LEAVE IT AS IT IS: A HOMILY ON THE SECOND SUNDAY OF ADVENT, YEAR C
A man had taught his son that whenever a meal is served, it is prudent to reach out to the part of the food closest to you or to reach out to the part that is the least attractive. For example, if meat is served, it is better to take the one closest to you or to take the smallest piece or the least attractive piece. One day, this man and his son were eating and his son discovered that the best part of the meal is closest to his father. He decided to play a fast one on his father. He said “Dad, my Geography teacher taught me that the world rotates this way”, and he demonstrated by turning the plate of food so that the best part is now closest to him. When his father discovered what he had done, his father said, “Well, that is interesting. But my geography teacher told me the world rotates this way”, and he returns the plate to its original position. This drama continued back and forth until his father said “Son, my geography teacher taught me that the world rotates this way,” and having turned it, he added “and I think we should just leave the world as it is.”
Our relationship with God began with God setting the world in a particular way. But our geography teacher (the devil) made us believe that we are disadvantaged with this system. This made us to turn things around. And the rest of our history is a constant drama between us and God. Eventually, Jesus will come to restore the world to its origninal position, without taking away our freewill. The Israelites rejected the reign of God and decided to depend on world super-powers. The consequence of this was that they were taken into exile. God, through Jeremiah, showed them that their exile is a result of them moving away from God’s order, and the punishment is meant to bring them back to God’s plan. God does not intend to abandon them in exile. The prophet Baruch, who is a secretary to Jeremiah was writing from exile to the people who remained in Jerusalem, mourning the possible death of the people on exile. It is to them that Baruch writes the following.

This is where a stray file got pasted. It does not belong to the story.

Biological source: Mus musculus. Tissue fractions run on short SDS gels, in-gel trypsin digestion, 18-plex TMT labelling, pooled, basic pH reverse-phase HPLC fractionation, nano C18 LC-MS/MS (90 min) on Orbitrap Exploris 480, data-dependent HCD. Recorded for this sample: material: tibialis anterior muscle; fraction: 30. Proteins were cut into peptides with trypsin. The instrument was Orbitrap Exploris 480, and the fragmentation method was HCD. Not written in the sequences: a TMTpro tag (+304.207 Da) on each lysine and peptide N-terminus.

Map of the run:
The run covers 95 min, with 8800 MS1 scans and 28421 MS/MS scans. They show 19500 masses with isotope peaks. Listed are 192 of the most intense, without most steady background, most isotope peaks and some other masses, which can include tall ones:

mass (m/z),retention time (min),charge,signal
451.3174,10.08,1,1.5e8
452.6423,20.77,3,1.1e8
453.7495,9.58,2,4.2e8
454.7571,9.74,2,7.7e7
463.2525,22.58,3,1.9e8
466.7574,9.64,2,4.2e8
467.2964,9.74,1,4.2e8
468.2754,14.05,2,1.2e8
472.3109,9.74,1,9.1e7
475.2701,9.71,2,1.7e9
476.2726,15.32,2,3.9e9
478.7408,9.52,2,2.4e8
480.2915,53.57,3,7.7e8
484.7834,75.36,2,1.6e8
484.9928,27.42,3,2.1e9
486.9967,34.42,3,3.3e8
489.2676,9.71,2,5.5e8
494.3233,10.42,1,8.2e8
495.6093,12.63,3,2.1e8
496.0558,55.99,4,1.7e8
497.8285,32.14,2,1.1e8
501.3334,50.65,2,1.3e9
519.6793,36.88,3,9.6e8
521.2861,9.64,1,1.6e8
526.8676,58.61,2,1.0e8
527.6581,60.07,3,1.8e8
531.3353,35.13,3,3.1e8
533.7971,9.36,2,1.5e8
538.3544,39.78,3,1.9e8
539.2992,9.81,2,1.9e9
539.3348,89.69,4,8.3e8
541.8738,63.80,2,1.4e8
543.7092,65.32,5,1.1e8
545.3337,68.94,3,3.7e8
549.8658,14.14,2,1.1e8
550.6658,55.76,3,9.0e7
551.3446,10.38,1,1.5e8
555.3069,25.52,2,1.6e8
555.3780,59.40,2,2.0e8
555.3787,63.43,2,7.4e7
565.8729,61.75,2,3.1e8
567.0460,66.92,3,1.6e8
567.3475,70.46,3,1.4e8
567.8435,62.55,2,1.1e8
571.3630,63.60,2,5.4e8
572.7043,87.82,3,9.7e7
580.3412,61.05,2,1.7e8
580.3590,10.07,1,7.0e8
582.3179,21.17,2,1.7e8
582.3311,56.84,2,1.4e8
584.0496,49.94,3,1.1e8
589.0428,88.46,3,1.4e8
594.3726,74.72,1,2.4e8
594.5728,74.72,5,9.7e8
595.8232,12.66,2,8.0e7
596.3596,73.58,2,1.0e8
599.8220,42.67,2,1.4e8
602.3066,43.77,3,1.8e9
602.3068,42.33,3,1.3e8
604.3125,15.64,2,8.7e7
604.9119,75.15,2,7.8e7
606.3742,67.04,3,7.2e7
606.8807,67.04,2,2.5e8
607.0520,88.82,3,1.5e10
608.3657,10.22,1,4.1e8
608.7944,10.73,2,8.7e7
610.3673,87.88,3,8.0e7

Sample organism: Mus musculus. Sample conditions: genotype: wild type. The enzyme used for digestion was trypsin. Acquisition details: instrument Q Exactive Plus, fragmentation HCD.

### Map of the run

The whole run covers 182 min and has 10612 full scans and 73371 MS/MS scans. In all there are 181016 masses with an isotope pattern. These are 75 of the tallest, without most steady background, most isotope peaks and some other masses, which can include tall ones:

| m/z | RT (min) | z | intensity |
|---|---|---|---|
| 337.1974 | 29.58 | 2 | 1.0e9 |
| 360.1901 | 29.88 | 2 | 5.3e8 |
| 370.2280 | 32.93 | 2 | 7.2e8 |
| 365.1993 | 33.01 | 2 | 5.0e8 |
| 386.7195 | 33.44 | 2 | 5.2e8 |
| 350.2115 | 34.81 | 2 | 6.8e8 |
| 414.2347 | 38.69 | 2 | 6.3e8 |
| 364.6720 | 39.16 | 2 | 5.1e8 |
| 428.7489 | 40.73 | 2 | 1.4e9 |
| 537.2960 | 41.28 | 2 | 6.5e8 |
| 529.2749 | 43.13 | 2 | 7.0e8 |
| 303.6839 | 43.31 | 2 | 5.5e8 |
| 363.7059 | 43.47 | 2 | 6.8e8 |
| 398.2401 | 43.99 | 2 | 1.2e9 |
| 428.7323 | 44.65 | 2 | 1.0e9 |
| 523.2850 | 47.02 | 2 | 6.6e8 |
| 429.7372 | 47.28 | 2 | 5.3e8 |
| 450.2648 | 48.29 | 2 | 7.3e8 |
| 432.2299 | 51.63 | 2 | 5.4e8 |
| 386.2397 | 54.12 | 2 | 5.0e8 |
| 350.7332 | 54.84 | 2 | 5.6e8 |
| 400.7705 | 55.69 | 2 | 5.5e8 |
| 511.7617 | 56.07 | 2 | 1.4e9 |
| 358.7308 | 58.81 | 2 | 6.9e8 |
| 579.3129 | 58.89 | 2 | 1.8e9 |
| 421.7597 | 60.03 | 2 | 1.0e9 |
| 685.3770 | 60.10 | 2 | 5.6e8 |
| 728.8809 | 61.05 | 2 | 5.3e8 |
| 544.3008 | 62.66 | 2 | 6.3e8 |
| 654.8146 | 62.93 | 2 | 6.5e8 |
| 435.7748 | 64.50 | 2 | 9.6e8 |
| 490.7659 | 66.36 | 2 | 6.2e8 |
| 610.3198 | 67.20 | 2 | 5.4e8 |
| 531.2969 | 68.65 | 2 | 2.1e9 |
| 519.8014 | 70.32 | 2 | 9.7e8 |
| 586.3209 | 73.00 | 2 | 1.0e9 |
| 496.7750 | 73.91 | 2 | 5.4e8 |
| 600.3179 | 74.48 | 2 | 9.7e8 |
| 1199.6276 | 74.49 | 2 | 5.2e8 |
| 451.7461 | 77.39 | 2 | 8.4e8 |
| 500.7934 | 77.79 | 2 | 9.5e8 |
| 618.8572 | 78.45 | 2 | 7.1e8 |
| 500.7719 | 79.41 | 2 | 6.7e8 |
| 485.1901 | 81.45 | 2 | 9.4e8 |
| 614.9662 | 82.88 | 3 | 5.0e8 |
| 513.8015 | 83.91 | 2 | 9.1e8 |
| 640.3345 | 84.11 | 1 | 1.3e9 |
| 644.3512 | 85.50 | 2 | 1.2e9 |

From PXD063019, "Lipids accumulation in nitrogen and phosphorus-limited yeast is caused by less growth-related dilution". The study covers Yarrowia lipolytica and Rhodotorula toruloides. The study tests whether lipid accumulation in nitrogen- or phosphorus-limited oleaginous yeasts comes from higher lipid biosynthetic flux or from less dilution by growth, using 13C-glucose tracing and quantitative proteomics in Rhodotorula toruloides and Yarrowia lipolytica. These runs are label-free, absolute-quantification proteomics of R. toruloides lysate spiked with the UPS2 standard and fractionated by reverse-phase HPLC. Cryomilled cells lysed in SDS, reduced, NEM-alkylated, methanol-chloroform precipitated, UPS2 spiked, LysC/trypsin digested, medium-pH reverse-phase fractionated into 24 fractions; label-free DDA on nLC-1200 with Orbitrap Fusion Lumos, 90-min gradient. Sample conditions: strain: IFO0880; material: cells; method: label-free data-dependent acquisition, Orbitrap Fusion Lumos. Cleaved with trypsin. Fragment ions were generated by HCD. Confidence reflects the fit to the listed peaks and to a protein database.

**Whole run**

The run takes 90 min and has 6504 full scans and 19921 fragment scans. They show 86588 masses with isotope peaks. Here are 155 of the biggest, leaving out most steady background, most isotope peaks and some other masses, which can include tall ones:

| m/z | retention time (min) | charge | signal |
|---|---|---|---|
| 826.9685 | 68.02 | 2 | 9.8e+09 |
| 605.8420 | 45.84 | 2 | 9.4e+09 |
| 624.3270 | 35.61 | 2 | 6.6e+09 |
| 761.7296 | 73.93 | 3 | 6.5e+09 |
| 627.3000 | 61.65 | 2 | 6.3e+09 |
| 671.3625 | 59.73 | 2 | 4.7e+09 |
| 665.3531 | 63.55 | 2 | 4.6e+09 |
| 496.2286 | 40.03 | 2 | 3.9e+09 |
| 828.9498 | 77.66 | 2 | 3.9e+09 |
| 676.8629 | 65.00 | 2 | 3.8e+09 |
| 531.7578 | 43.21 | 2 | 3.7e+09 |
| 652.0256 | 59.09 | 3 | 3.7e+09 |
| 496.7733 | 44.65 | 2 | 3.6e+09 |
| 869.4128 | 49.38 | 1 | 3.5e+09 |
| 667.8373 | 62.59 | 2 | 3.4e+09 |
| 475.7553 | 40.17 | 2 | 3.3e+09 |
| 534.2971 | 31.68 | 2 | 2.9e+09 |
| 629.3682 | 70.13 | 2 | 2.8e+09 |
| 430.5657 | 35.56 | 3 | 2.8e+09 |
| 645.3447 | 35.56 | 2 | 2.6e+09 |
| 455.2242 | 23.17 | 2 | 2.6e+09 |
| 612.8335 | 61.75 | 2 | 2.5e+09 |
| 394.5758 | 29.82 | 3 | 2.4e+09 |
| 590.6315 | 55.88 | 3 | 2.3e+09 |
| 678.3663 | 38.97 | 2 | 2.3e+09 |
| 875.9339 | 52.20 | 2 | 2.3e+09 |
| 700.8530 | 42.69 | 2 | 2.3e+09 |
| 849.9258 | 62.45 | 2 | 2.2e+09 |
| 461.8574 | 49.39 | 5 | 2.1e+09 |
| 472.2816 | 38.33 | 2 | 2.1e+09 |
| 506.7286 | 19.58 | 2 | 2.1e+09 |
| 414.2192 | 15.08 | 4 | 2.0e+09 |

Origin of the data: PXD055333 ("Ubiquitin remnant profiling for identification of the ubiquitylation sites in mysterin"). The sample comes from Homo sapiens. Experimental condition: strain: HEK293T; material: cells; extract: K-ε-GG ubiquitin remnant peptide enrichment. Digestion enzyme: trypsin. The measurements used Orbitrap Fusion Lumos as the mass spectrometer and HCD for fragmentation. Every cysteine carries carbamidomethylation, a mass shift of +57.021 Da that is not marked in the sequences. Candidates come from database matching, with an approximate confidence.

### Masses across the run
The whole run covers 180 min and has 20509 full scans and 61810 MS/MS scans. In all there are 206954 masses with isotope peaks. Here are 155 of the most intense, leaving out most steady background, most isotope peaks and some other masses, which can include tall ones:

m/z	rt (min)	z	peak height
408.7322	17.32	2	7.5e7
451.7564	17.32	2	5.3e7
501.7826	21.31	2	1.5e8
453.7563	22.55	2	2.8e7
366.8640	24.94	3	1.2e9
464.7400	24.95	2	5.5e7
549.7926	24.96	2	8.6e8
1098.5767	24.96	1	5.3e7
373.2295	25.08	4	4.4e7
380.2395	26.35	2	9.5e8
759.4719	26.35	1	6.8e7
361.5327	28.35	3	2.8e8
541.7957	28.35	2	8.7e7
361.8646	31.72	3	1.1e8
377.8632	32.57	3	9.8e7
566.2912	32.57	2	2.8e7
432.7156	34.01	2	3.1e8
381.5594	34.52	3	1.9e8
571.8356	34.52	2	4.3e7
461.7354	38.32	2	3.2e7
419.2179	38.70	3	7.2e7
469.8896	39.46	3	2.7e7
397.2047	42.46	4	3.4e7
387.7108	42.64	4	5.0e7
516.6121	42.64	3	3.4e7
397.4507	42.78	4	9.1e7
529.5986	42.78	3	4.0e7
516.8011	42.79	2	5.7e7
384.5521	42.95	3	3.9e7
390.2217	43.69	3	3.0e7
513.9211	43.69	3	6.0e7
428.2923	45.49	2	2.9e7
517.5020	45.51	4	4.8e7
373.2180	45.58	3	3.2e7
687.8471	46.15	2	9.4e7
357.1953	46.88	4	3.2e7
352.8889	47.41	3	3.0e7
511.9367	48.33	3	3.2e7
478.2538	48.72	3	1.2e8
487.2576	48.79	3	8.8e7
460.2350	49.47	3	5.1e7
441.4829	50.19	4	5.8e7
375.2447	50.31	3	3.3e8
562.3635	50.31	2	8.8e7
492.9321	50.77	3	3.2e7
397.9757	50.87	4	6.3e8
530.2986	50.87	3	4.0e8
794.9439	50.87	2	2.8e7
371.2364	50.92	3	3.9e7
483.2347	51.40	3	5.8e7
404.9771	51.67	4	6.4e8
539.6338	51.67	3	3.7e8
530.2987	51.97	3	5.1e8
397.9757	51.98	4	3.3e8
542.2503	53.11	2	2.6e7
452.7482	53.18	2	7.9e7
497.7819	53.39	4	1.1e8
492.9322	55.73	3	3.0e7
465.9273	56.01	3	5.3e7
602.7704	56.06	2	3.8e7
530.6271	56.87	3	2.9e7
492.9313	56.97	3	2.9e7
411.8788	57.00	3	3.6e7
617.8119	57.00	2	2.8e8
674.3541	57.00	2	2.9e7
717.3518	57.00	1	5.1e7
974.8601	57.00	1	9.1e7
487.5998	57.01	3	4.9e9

First reading : Baruch 5: 1 -9
Take off the garland of sorrow and affliction, O Jerusalem, and put on for ever the beauty of the glory from God. Put on the Robe of righteousness from God ; put on your head the diadem of the glory of the Everlasting. For God will show your splendour everywhere under heaven. For your name will for ever be called by God, “ Peace of righteousness and glory of godliness.” Arise, O Jerusalem, stand upon the height and look towards the east, and see your children gathered from west to east, at the word of the Holy One , rejoicing that God has remembered them. For they went forth from you on foot, led away by their enemies; but God will bring them back to you, carried in glory , as on a royal throne. For God has ordered that every high mountain And the everlasting hills be made low and the valley filled up, to make level ground, so that Israel may walk safely in the glory of God. The woods and every fragrant tree have shaded Israel at God’s command. For God will lead Israel with joy, in the light of his Glory , with the mercy and righteousness that come from him.: He tells them to stop mourning and take on the righteousness of God. The word for righteousness and justice has to do with returning things back to God’s original plan. They are suffering because they had moved away from God’s plan. A return back to God’s plan will bring about restoration. God will not only bring them back from exile. He will give them the glory and peace. He went on to say that God will level all mountains and hills and fill up all valleys.
One way of looking at this analogy is that we have created mountains by making some things very important which are not so important to God, and we have created valleys by making some things unimportant, which God considers very important. For example, they believed that the most important thing is for them to return from exile, but for God, it is more important for them to understand why they are in exile in the first place and to repent of their sins. Baruch was also in exile but listen to how positive he sounds in his letter. We need to learn to leave the world as it has been set by God.
In the second reading, we hear St. Paul, who was writing from the prison, to the Philippians, who were facing a lot of persecution. And in this situation he writes:
Second Reading : Phil 1: 4-6 , 8-11